Up to the challenge

Up to the challenge

Being physically active is part of Cari-Anne Higgins’ persona. It’s who she is. It’s what motivates her and also shapes some of her decisions, even important ones.

For instance, she had a recurrence of breast cancer two years ago and underwent a bilateral mastectomy. Many women would have opted for breast reconstruction surgery. She said no thanks.

“A lot of the surgery involved moving muscles around from my shoulders, my back, or my butt,” she says. “I use those muscles to swim, run, bicycle and kayak, those sorts of things. I couldn’t face losing some of that functionality. It wasn’t worth it to me.”

Cari-Anne, who lives in Dedham, between Bangor and Ellsworth, was first diagnosed with breast cancer in 2004, at the age of 31. Treatment was a lumpectomy, chemotherapy, radiation therapy, and five years of Tamoxifin.

Not one to slow down much – even during treatments she continued to be active – Cari-Anne decided four years ago she wanted to do a half marathon. To no avail, she tried to talk her friend Amy Orcutt into running with her. Amy was not interested, but looked for something that might suit them both. She discovered the Tri for a Cure.

“She knew it would hit home for me,” Cari-Anne says. “It was a cancer fundraiser and it was something active. It feels good to be active and to challenge myself. That’s what it was all about.”

Amy is the friend she turns to when she needs motivation.

“She is the kind of friend who is there for me no matter what,” says Cari-Anne. “We’ve been through a lot together. She is also the friend who will not let me whine or complain or use my diagnosis as an excuse. But I know If I need to be motivated or someone to say ‘Whatever, get over yourself, let’s go,’ she’s the one!”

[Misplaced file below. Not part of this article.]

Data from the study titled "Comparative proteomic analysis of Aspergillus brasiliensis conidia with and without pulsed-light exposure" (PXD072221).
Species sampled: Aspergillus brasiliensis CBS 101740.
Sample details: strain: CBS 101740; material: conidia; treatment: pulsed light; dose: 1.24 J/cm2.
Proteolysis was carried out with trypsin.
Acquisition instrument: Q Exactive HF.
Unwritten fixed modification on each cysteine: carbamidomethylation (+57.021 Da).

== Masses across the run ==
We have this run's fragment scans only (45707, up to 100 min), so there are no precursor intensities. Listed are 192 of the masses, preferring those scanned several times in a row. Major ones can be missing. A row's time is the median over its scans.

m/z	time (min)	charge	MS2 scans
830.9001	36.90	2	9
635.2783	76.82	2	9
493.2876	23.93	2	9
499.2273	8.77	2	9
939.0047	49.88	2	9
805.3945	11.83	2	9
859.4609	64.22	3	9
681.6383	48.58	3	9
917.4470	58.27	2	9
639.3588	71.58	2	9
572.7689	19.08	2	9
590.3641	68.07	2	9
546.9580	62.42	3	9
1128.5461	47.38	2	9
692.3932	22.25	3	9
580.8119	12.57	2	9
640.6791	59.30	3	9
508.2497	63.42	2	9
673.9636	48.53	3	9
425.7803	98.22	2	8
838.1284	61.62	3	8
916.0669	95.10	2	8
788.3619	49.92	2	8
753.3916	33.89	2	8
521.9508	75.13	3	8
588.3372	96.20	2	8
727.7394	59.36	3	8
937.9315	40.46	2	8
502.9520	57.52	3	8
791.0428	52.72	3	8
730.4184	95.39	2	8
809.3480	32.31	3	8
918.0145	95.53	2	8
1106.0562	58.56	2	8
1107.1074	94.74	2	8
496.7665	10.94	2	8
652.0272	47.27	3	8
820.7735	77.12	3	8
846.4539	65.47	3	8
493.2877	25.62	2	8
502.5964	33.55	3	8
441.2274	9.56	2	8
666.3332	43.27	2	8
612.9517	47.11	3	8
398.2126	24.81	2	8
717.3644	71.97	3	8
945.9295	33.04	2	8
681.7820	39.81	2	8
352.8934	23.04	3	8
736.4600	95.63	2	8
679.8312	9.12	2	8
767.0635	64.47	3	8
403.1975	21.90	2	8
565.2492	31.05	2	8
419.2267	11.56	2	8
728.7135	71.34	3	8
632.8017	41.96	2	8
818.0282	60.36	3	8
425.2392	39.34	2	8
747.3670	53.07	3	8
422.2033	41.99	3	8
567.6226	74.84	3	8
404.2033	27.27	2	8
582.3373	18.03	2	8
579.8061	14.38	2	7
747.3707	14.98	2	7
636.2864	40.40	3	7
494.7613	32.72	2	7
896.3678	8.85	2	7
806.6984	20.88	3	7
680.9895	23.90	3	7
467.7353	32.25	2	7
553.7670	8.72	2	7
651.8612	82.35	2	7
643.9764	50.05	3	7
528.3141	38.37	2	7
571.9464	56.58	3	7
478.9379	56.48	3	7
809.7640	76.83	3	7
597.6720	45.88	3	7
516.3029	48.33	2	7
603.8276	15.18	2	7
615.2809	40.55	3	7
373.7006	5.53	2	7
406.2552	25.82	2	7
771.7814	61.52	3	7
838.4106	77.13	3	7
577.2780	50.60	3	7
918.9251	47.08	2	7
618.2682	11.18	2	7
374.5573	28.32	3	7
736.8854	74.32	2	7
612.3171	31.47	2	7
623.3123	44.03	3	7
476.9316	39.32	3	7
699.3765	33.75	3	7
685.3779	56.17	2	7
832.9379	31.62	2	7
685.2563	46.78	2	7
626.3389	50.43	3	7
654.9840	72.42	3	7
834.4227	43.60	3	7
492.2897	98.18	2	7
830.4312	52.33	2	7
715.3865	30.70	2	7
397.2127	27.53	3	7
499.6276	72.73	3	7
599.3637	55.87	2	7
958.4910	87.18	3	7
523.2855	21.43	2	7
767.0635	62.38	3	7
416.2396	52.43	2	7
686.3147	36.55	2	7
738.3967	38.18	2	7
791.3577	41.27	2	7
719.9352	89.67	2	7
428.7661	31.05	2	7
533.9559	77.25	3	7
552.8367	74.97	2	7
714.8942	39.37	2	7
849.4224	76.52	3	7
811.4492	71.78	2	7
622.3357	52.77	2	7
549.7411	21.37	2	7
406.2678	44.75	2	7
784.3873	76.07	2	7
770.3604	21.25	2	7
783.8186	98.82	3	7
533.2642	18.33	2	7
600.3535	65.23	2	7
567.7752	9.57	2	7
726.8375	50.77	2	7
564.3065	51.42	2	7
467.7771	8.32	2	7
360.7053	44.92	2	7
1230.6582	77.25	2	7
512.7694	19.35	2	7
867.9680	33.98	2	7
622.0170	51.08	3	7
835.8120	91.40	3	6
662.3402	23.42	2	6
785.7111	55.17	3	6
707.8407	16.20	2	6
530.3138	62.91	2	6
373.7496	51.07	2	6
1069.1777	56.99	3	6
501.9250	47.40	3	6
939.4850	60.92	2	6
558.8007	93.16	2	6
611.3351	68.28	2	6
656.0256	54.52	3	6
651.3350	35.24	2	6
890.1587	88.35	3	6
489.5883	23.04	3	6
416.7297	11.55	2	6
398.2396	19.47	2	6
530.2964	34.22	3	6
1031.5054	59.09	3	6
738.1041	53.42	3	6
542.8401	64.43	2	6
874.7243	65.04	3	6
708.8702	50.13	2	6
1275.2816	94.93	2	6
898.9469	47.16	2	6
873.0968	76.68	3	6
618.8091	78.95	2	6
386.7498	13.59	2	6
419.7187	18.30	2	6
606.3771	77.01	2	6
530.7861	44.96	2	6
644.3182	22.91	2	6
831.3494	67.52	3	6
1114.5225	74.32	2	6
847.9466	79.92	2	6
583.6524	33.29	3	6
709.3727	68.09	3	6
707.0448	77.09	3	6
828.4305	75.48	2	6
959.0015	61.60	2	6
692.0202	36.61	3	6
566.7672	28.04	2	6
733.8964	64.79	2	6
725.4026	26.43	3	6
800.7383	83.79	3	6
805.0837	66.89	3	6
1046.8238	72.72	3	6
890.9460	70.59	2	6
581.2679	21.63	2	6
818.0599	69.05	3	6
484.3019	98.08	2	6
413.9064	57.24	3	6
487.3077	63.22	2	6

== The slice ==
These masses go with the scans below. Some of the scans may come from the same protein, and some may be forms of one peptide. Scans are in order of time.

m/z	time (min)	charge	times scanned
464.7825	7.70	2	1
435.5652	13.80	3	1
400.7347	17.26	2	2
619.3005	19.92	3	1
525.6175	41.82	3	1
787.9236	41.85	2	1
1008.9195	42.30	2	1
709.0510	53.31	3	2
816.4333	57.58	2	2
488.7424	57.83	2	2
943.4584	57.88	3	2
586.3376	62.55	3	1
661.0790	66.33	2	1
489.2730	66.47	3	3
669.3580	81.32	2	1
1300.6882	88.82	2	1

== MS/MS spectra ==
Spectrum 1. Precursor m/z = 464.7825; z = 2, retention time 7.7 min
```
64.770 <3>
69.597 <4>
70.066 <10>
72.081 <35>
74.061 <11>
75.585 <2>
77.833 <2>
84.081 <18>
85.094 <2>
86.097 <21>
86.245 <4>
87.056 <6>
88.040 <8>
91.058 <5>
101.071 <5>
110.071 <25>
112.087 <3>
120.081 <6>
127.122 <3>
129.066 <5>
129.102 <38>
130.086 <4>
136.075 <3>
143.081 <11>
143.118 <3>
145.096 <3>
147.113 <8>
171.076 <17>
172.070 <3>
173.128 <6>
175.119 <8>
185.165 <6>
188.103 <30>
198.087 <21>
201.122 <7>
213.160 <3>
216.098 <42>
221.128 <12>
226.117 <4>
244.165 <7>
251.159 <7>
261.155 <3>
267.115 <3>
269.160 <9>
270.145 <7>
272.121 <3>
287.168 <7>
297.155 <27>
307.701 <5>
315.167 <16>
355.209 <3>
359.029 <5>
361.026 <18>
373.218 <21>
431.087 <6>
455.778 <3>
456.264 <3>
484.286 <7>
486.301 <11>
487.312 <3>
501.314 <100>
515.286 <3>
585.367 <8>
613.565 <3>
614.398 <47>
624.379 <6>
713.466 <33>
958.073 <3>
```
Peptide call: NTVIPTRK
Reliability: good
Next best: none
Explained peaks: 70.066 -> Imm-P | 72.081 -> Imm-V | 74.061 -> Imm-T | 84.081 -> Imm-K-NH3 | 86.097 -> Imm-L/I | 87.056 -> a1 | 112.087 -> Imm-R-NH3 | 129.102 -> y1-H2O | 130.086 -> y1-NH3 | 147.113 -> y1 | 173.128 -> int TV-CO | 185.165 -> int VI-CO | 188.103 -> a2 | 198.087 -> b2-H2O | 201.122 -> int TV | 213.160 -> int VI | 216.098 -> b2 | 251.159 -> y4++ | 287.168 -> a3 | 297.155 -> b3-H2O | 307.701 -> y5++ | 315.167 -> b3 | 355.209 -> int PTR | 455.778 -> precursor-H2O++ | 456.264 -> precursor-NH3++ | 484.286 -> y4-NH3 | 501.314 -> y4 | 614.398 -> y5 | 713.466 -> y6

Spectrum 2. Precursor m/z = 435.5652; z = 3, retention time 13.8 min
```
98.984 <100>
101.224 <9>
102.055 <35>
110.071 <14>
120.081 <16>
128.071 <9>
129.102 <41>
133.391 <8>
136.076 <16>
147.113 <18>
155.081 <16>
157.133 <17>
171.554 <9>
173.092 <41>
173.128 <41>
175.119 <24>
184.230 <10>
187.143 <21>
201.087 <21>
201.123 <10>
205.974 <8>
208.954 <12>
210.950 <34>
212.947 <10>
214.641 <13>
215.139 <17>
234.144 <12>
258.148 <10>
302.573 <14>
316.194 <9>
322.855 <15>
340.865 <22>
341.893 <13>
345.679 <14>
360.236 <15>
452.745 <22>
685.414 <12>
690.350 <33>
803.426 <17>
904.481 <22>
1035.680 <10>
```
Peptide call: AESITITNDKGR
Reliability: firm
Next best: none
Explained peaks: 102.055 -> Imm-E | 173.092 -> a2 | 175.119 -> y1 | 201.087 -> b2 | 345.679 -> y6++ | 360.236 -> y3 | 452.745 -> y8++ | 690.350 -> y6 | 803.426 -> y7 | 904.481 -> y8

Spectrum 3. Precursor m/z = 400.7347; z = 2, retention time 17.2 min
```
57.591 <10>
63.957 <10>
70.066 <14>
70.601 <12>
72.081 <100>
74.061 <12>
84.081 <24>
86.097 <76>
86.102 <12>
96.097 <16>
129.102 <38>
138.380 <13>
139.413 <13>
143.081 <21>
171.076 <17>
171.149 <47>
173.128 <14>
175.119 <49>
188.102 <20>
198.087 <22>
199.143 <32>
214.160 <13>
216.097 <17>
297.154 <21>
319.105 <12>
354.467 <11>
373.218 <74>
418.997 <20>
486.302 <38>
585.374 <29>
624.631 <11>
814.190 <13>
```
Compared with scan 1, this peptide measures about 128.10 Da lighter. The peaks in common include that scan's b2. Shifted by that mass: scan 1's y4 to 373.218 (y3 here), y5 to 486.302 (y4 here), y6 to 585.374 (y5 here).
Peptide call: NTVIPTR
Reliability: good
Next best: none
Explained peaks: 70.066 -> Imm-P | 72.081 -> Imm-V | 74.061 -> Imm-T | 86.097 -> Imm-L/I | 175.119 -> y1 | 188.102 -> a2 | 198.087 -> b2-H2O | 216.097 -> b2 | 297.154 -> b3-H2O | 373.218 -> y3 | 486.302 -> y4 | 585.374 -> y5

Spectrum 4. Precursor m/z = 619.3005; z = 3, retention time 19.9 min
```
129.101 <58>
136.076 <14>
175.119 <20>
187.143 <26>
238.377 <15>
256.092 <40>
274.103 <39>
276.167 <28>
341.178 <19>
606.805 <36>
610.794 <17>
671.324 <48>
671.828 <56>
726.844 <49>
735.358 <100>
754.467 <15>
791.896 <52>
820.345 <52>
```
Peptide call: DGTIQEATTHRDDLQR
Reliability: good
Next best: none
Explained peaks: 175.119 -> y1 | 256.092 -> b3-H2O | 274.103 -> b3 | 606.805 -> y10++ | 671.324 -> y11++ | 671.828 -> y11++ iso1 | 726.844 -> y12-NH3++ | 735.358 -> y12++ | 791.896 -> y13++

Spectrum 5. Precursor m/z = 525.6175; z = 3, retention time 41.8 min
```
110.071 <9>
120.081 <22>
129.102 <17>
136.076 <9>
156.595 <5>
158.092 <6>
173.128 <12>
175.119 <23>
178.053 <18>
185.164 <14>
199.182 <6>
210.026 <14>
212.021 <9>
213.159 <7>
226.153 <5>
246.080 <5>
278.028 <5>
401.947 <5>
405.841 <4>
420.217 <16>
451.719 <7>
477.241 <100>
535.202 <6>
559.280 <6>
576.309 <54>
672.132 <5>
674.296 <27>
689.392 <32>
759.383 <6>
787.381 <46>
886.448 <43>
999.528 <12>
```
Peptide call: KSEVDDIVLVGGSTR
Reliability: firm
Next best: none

The summer after her first Tri, Cari-Anne’s cancer returned, but she still signed on that year, along with Amy and six other friends. They called themselves Team CA. Training that winter wasn’t easy because she was on chemo.

“About February, I had trouble walking without breathing hard,” she says, “but thankfully, because I’d been in such good shape prior, it took a lot less of a toll. I trained when I could and I did the Tri two minutes faster than I had the previous year. I told my oncologist I’d found an outlet for all that anger I had about the cancer coming back.”

Around the time of her second diagnosis, Cari-Anne met a “really great guy.” Bill Farthing could have run the other way.

“I warned him what it was going to be like and that he didn’t have to stay. I said I wouldn’t blame him if he hightailed it and ran. He didn’t and we’ve been together ever since,” she says.

He will be there with her for this year’s Tri, along with most of Team CA. Laughing, Cari-Anne says, “He’s the team photographer, cheerleader, Sherpa. He’ll do anything except swim, bike and run.”

Cari-Ann Higgins is doing great now – no sign of cancer and in good shape. I predict that on July 21 she’ll shave off another couple of minutes.

Cari-Anne Higgins, second from left, who was undergoing chemotherapy, and her Team CA in the 2011 Tri for a Cure, from left, Lisa Ravin, 708; Higgins, 27; Amanda Swink, 725; Kristi Tripp, 475; Kim Thomas, 151; Amy Orcutt, 477; and Sandy Flacke, 269. Missing from photo is Liz Hall.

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